It's all realistic, it just needs resources and a really dedicated effort.

Question Five | The Minister is talking a big game, expectations on DFAT to consult widely - and respond to what they hear - are high. What advice would you give to DFAT teams embarking on development partnership planning?

“If you go into conversations asking simply “what you do want?” we’ll get the same shopping lists as always… [Country planning consultations] need to be paired with sharp analysis and forecasts.”

“There’s a risk of putting a lot of and resources into this consultation process but it all getting overwhelmed by Australian interests.”

When it came to discussing how this policy will translate into action on the ground, the conversation returned time after time to DFAT’s DPP process. The advice from the room was clear: these DPPs are pivotal, engagement with a diversity of stakeholders in country is essential (subtext: Posts must engage beyond Government partners), and it should be mandatory to run astute political economy analysis to ground decision-making.  

Experts warned there will be a few central challenges to the process, such as ensuring: (1) Government is positioned to respond after listening, (2) the DPP process takes stock of in-country development trends, and (3) DFAT senior leaders are committed to focusing DPPs on long-term development impact rather than a narrow view of immediate partner priorities.    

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Question Six | You find yourself in a lift with the Foreign Minister. Not being one for small talk, she peers at you and asks: “so if you were in my shoes, what is the one thing you'd tell the Department it must change under this new Development policy.” You say…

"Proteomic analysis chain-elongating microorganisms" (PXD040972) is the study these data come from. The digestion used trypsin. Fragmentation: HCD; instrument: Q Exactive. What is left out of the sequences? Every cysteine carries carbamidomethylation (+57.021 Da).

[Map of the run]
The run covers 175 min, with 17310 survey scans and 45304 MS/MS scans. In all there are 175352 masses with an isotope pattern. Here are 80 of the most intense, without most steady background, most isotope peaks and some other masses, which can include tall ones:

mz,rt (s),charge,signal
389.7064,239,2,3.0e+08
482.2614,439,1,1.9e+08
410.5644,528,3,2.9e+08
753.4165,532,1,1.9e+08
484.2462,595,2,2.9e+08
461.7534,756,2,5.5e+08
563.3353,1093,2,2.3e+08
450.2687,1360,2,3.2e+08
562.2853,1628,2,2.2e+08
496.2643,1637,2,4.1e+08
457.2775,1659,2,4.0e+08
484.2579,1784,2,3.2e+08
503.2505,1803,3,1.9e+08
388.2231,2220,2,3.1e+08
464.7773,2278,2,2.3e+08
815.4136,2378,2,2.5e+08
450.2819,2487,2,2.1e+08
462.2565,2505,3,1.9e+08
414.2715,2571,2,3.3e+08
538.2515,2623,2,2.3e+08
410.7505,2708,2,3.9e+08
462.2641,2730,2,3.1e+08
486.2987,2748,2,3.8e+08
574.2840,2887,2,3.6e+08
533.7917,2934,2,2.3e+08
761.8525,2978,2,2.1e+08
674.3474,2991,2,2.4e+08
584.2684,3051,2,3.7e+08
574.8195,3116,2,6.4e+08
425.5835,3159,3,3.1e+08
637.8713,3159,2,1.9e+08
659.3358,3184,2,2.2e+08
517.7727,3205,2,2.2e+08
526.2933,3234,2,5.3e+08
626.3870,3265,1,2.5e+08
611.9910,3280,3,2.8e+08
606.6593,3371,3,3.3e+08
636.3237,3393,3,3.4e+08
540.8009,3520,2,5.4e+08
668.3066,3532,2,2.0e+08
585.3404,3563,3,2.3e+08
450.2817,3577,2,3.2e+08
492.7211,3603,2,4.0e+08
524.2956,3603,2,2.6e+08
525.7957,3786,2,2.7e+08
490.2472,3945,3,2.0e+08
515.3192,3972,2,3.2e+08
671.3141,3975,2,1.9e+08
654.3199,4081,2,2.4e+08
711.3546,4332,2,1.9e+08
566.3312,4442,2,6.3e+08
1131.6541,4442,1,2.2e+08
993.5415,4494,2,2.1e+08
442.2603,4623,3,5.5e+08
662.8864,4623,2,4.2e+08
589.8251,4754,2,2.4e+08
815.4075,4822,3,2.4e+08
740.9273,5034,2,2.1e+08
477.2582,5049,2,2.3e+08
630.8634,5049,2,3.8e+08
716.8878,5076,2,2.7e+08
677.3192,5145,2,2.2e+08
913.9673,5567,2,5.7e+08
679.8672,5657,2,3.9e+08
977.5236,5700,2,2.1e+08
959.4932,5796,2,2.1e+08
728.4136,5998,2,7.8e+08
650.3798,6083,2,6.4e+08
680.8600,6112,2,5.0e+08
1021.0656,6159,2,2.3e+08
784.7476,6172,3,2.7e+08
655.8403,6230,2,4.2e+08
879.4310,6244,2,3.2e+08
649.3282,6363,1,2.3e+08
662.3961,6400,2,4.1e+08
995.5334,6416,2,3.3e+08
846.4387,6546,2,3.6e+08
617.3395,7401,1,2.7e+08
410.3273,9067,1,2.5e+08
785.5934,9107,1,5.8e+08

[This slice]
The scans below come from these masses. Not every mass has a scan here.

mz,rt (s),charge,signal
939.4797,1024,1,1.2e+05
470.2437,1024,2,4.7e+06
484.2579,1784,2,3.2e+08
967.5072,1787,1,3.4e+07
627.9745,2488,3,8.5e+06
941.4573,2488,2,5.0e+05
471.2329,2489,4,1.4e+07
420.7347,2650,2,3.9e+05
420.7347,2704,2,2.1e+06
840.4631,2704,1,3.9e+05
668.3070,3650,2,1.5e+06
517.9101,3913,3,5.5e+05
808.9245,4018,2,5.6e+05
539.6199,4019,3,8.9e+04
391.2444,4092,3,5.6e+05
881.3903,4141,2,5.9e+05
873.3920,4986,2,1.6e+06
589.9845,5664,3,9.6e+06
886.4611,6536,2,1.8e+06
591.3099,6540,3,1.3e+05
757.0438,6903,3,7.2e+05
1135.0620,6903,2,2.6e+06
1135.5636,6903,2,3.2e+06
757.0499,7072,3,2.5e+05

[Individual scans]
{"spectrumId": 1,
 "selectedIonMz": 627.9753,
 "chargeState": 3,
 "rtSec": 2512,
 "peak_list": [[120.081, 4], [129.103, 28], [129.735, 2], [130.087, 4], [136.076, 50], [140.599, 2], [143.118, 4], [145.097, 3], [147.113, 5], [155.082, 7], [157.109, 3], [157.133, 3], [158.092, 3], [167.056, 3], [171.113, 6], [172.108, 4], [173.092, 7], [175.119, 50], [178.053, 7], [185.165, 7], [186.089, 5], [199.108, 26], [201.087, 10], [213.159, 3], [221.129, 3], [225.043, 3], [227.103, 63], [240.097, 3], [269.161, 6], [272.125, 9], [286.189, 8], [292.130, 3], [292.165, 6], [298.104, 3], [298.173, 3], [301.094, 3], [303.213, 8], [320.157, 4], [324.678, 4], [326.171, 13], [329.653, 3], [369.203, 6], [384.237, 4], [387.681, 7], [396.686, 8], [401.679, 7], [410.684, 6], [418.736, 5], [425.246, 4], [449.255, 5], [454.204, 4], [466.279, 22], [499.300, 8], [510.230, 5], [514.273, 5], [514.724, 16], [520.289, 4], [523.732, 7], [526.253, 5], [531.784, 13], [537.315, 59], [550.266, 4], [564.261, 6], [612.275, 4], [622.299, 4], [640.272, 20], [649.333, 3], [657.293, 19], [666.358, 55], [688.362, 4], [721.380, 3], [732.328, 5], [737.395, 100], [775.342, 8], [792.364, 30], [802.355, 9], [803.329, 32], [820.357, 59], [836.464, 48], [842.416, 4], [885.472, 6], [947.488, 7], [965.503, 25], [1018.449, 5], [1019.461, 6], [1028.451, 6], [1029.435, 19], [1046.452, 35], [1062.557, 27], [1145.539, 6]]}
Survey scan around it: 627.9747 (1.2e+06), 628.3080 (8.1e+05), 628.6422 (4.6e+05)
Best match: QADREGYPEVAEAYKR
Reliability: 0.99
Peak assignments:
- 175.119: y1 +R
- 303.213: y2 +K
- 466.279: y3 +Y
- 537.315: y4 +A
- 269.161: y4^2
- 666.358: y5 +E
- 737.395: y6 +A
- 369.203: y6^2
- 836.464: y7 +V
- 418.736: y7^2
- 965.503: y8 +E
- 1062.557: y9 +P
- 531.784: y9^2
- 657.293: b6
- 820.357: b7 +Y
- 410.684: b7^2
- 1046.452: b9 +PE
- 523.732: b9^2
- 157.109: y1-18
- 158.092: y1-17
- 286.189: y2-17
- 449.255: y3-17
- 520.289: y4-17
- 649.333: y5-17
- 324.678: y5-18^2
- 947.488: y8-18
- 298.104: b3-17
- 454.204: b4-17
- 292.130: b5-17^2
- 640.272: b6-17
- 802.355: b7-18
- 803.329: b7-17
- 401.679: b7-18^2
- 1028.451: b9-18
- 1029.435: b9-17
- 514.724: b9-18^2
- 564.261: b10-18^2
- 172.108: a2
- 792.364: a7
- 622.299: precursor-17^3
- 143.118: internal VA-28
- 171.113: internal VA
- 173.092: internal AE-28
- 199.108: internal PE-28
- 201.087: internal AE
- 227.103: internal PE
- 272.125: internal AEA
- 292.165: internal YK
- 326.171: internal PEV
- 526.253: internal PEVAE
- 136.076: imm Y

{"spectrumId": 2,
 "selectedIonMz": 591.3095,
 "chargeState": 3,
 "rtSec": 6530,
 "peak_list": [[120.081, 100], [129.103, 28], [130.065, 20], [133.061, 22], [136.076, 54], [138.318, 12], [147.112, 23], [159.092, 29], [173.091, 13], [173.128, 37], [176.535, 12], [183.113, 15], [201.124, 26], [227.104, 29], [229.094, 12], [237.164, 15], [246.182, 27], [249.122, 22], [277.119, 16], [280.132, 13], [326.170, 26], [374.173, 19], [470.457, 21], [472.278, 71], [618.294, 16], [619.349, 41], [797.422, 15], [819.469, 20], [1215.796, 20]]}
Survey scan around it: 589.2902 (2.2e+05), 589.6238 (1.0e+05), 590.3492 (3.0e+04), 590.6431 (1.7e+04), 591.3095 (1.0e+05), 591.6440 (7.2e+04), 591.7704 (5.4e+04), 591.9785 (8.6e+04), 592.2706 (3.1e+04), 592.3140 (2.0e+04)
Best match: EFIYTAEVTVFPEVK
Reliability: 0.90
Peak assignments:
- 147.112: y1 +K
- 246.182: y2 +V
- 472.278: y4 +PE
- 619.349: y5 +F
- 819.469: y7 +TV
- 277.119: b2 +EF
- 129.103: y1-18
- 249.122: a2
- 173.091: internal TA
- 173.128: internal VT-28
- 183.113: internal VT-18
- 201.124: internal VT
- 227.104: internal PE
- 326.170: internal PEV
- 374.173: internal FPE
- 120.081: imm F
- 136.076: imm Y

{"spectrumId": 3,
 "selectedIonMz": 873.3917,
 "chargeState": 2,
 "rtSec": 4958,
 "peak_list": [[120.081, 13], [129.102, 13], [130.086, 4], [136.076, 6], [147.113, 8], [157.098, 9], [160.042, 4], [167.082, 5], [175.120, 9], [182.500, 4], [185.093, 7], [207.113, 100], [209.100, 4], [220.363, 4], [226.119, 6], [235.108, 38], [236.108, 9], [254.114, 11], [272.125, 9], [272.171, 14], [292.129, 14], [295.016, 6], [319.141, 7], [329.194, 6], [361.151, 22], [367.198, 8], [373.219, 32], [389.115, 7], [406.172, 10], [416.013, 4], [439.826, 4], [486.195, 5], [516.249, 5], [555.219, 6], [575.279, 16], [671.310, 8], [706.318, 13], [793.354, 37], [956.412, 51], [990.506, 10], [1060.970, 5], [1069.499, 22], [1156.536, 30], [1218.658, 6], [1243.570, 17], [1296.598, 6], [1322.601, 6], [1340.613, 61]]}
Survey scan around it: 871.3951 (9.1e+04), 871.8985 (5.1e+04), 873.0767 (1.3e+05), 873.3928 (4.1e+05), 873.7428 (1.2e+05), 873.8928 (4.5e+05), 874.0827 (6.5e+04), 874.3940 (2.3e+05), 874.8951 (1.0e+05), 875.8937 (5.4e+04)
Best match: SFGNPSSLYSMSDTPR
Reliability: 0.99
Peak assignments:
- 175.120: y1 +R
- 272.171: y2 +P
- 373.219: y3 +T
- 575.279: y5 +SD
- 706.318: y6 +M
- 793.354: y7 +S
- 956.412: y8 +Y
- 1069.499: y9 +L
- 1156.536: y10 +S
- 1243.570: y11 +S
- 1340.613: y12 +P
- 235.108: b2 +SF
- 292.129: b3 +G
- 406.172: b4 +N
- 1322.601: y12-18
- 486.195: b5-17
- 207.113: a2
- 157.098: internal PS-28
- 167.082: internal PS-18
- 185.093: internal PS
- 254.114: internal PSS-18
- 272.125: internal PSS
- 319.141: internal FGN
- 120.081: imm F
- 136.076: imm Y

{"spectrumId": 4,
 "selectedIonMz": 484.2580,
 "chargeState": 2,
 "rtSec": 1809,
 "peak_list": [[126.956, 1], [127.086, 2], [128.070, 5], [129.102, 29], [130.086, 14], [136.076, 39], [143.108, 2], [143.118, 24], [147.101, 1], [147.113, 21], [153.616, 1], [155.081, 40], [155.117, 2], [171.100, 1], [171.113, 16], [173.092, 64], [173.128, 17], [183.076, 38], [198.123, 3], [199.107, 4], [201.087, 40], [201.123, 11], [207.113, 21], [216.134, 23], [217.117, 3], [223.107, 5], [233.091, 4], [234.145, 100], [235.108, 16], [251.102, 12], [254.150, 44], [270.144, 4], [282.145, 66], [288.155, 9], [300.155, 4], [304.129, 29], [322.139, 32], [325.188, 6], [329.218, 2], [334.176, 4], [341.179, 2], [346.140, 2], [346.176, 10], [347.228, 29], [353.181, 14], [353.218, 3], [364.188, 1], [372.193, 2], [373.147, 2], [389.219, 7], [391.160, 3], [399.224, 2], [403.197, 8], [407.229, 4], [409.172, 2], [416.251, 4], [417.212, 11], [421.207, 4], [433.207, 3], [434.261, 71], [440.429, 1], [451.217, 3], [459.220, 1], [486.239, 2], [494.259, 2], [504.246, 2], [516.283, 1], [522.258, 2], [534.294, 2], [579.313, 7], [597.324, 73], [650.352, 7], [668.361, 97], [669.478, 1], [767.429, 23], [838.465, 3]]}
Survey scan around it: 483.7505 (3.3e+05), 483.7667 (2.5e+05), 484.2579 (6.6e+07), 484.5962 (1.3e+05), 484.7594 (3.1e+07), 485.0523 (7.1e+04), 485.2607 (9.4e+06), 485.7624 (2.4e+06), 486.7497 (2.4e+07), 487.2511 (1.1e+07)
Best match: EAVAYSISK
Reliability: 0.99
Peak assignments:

This question was posed as a hypothetical, but we’re fairly convinced that a few people in the room will ensure that the list will make it onto the Hill…

Here’s what Situation Room experts think Minister Wong and Minister Conroy should instruct DFAT to do:

On strategy...

1. I want an annual development event that keeps the wind in the sails of this policy and ensures accountability for its implementation. Make it happen.

2. Keep your eye on the long-term prize of development in the region, don’t get distracted by the short-term whack-a-moles that will pop up.

3. The positive public reaction to this policy is a warning sign that the document is not focused enough. Don’t let the DPPs make the same mistake.

4. We face two existential threats: one is climate change and the other geostrategic competition. Advancing Australian interests in regional stability must be the primary focus.

On implementation...

4. We must make every dollar count.

5. Implement the (bloody) performance management framework.

6. Quit trying to control everything. As your Minister, I’m happy to back your pursuit of development effectiveness over your constant mitigation of every single risk. It’s ok to fail.

7. The new climate and gender targets are good faith commitments, a few more solar panels on a few more rooftops are not going to cut it.

On whole-of-government cooperation…

8. Treat your whole-of-government partners as genuine partners too.

9. Keep an eye on how you can shape the new Defence Policy.

On DFAT culture…

10. This new policy tells a different story of who we are as a nation, and that must change the way our diplomats act. To get anywhere in this Department, you must have top class development experience.

11. Use this policy as your ears in the region, build a cadre of local reformists in every country to guide you on its implementation and make listening the first instinct of your staff.

Situation Room x Development Policy